Overview

Comprehensive Description

Description

Annual or perennial herbs. Stipules 0. Leaves alternate, opposite or whorled. Flowers actinomorphic, rarely zygomorphic, bisexual. Calyx gamosepalous, (4-)5(-9)-partite. Corolla gamopetalous, rotate to campanulate with a 4-9-lobed limb. Stamens equalling corolla lobes, sometimes alternating with staminodes. Ovary semi-inferior (Samolus) or superior (other genera) or 1-locular; ovules 2-3 or more, usually many. Fruit a capsule.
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© Mark Hyde, Bart Wursten and Petra Ballings

Source: Flora of Zimbabwe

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Evolution and Systematics

Functional Adaptations

Functional adaptation

Flowers accommodate short growing season: alpine snowbell
 

Flowers of the alpine snowbell flourish during a short growing season by forming buds in late summer and keeping them dormant through the cold winter.

     
  "Farther south, in Europe, the severities of the Arctic are only equalled on high mountains…Close to the edge of permanent snow, this growing period may be very brief indeed. The snow may have taken so long to melt that the sun has already passed its summer peak before the rocky cliffs are exposed and there is moisture to be extracted from the gritty ground…This is where the alpine snowbell grows. Because growing time is so short, it has to be prepared to take immediate advantage of the first thaw. Accordingly, it has, ready and waiting, flower buds that were developed at the end of the previous short summer. Throughout the winter they have remained dormant, protected by the blanket of snow above. In spring, even before the snow melts, the glimmer of slightly brighter light, filtering through the white blanket above, triggers the plant into activity. The dark surface of the flower-buds absorbs the heat of such sunlight that manages to filter down to them and this speeds the melting of the snow. As moisture from the sun-warmed surface of the snow begins to trickle into the ground, the little snowbells suddenly appear in the sunshine, each sitting in the centre of its own dimple in the snow-field." (Attenborough 1995:251-252)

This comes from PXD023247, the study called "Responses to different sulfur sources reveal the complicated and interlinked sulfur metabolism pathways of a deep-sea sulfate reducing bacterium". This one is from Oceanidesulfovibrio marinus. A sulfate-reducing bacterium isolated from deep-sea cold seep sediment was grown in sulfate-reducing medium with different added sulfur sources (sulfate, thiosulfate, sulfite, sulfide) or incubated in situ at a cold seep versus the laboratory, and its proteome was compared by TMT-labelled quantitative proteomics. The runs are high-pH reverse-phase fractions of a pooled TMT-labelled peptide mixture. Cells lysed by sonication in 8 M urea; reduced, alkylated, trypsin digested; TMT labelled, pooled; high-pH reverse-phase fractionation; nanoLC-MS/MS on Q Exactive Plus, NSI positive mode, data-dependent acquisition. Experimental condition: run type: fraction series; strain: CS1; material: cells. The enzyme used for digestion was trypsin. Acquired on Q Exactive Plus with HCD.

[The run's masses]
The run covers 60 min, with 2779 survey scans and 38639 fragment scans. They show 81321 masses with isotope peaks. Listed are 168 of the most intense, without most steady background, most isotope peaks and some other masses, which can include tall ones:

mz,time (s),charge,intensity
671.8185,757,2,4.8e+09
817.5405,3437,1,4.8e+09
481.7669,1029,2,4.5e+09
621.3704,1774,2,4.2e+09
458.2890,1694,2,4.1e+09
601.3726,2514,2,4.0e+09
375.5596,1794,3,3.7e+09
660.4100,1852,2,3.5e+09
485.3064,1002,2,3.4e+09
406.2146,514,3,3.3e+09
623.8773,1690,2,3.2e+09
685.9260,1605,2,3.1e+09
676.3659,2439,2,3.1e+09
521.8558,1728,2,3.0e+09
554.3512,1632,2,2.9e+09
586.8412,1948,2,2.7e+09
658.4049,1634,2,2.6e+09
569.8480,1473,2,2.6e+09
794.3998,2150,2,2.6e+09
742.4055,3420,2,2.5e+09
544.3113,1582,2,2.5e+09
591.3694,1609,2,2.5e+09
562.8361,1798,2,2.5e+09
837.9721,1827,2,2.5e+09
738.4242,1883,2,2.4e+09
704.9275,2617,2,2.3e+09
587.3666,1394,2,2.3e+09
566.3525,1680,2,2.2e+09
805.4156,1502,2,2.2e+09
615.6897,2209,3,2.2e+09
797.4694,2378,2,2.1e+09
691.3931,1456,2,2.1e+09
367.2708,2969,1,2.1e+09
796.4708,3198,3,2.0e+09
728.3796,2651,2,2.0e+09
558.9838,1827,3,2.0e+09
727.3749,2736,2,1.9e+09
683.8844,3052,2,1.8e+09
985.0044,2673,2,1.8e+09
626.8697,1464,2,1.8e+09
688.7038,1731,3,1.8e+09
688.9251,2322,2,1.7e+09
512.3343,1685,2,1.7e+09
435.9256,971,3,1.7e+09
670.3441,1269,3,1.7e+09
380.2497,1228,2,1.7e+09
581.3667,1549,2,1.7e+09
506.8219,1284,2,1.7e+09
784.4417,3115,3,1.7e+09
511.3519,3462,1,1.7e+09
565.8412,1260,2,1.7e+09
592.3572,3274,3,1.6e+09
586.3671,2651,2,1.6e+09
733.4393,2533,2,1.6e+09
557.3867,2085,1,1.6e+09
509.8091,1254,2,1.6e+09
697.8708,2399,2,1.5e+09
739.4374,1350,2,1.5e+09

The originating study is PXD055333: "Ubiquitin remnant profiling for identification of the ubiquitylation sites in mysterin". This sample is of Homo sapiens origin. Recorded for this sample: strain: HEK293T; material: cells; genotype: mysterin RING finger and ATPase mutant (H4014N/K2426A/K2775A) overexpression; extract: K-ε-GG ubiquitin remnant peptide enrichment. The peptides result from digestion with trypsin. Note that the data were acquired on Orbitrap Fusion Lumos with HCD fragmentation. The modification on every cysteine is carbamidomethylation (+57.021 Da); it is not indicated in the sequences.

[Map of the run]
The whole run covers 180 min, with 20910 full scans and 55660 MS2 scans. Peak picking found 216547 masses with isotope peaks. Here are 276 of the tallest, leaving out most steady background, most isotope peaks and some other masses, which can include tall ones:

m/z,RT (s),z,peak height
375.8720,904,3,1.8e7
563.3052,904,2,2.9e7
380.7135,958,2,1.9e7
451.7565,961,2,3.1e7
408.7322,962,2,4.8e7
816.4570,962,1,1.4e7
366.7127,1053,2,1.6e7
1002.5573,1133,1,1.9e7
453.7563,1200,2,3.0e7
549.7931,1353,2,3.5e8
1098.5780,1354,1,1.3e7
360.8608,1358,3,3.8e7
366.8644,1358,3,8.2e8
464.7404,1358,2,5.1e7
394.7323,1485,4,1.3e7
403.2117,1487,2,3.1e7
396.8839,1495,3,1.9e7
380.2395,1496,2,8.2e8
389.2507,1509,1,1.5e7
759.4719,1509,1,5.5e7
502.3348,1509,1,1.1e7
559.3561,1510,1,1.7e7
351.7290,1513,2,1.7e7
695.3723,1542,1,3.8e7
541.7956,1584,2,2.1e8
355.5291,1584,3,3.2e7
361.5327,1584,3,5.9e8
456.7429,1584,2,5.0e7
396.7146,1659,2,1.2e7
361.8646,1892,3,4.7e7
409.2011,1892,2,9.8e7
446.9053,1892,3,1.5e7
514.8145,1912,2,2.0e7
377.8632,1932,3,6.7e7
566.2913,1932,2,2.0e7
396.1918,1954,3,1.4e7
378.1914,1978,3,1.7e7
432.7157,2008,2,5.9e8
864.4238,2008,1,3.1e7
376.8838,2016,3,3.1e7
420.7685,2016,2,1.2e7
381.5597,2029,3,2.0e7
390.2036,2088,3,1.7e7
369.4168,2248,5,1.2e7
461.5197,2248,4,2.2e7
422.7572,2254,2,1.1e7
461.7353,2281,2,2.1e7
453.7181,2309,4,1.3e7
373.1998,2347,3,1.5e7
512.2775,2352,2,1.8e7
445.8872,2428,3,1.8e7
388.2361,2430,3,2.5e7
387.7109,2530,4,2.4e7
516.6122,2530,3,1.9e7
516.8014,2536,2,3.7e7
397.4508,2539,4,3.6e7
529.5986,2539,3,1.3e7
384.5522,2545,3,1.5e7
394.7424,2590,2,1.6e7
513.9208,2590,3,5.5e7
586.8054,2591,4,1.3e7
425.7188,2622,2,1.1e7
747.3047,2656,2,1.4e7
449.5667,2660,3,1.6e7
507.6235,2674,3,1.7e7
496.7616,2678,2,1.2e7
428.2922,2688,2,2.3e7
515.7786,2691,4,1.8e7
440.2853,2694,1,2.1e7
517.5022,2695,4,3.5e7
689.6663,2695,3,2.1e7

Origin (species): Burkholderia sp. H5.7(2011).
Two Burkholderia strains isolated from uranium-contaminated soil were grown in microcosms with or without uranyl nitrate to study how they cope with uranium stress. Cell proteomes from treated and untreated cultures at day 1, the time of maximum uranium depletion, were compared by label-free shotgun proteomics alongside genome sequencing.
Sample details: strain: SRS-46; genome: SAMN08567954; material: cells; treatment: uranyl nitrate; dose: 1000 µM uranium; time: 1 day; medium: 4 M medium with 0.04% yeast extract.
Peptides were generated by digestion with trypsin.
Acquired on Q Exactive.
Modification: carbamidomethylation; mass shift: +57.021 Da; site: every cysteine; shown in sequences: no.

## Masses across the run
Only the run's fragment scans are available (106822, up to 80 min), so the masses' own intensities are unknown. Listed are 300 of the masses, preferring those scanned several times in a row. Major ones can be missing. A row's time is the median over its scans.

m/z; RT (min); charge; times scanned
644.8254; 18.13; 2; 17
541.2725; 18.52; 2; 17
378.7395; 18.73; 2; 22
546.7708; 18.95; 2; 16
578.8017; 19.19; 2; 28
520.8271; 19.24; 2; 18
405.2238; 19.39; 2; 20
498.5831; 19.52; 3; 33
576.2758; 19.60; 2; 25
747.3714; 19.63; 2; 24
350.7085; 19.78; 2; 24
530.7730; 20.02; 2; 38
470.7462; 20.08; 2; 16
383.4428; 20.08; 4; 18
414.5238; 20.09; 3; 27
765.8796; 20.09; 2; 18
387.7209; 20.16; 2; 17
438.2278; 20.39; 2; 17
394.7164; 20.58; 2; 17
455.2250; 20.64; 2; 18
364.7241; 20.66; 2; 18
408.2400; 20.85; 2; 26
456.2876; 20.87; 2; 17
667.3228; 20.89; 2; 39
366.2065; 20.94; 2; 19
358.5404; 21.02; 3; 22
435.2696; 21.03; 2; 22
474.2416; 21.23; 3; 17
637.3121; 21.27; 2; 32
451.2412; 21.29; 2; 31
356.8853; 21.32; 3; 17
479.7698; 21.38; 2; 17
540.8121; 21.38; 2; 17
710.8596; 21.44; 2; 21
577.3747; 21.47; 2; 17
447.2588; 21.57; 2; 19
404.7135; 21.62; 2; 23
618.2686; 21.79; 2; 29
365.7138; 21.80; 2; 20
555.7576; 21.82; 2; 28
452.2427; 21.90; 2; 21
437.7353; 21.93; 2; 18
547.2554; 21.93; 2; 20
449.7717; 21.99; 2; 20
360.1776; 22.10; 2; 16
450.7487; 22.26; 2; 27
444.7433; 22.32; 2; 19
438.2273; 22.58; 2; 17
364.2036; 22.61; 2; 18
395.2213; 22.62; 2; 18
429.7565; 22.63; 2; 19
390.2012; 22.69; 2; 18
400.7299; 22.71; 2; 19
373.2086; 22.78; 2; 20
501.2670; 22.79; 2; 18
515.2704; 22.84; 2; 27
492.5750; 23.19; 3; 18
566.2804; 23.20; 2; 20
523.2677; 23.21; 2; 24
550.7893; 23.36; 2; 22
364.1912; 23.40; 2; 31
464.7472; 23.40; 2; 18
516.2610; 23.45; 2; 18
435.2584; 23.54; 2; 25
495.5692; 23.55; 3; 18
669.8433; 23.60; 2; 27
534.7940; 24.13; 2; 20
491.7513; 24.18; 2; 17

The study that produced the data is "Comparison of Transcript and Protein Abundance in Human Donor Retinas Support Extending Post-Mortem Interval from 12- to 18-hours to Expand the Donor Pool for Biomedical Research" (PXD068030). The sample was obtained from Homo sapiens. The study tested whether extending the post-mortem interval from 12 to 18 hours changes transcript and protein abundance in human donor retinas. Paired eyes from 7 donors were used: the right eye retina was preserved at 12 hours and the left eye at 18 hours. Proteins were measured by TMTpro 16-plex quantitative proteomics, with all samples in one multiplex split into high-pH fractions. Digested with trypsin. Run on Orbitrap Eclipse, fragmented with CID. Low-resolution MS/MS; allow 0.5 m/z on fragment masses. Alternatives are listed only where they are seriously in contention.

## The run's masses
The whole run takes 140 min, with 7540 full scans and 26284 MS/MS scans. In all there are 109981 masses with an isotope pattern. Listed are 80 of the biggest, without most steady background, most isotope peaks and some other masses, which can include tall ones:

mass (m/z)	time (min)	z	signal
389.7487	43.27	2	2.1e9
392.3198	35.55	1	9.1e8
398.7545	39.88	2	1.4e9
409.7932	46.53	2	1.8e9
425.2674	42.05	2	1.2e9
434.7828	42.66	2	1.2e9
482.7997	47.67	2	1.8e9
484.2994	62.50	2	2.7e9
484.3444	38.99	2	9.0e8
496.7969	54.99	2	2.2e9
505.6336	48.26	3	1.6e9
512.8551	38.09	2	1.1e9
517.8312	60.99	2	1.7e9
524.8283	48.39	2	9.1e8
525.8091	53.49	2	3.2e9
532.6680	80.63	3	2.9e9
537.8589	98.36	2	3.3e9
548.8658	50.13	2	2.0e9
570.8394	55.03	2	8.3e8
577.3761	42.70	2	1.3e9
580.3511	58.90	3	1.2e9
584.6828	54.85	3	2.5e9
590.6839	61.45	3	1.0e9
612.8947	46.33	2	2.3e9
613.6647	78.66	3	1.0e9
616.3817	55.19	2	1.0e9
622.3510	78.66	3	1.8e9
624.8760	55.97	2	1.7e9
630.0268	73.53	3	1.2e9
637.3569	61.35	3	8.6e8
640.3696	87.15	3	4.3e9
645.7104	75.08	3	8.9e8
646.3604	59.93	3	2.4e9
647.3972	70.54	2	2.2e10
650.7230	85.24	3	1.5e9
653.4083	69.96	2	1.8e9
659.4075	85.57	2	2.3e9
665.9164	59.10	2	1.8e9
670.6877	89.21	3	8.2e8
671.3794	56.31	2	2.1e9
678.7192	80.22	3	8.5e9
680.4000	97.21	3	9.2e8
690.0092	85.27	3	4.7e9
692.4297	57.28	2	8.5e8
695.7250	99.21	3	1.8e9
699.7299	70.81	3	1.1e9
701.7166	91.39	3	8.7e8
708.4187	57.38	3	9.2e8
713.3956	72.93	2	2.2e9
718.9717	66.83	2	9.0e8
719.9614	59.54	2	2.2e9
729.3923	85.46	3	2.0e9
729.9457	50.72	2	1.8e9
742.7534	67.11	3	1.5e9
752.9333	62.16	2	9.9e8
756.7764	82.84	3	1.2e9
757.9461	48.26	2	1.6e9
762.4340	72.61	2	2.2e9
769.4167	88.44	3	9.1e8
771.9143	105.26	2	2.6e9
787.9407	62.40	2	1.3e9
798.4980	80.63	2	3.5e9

Learn more about this functional adaptation.
  • Attenborough, D. 1995. The Private Life of Plants: A Natural History of Plant Behavior. London: BBC Books. 320 p.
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© The Biomimicry Institute

Source: AskNature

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Molecular Biology and Genetics

Molecular Biology

Statistics of barcoding coverage

Barcode of Life Data Systems (BOLD) Stats
Specimen Records: 2266
Specimens with Sequences: 2950
Specimens with Barcodes: 1856
Species: 420
Species With Barcodes: 280
Public Records: 878
Public Species: 153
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© Barcode of Life Data Systems

Source: Barcode of Life Data Systems (BOLD)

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Barcode data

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© Barcode of Life Data Systems

Source: Barcode of Life Data Systems (BOLD)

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Wikipedia

Primulaceae

Primulaceae!<-- This template has to be "warmed up" before it can be used, for some reason -->

Primulaceae is a family of flowering plants with about 24 genera, including some favorite garden plants and wildflowers. It is also known as the primrose family.

Contents

Genera

Genera included in Myrsinaceae

The following genera, traditionally included in Primulaceae, should, according to Källersjö et al. (2000), belong to the family Myrsinaceae:

References

Källersjö, M., G. Bergqvist & A. A. Anderberg. 2000. Generic realignment in primuloid families of the Ericales s. l.: a phylogenetic analysis based on DNA sequences from three chloroplast genes and morphology. Amer. J. Bot. 87: 1325–1341.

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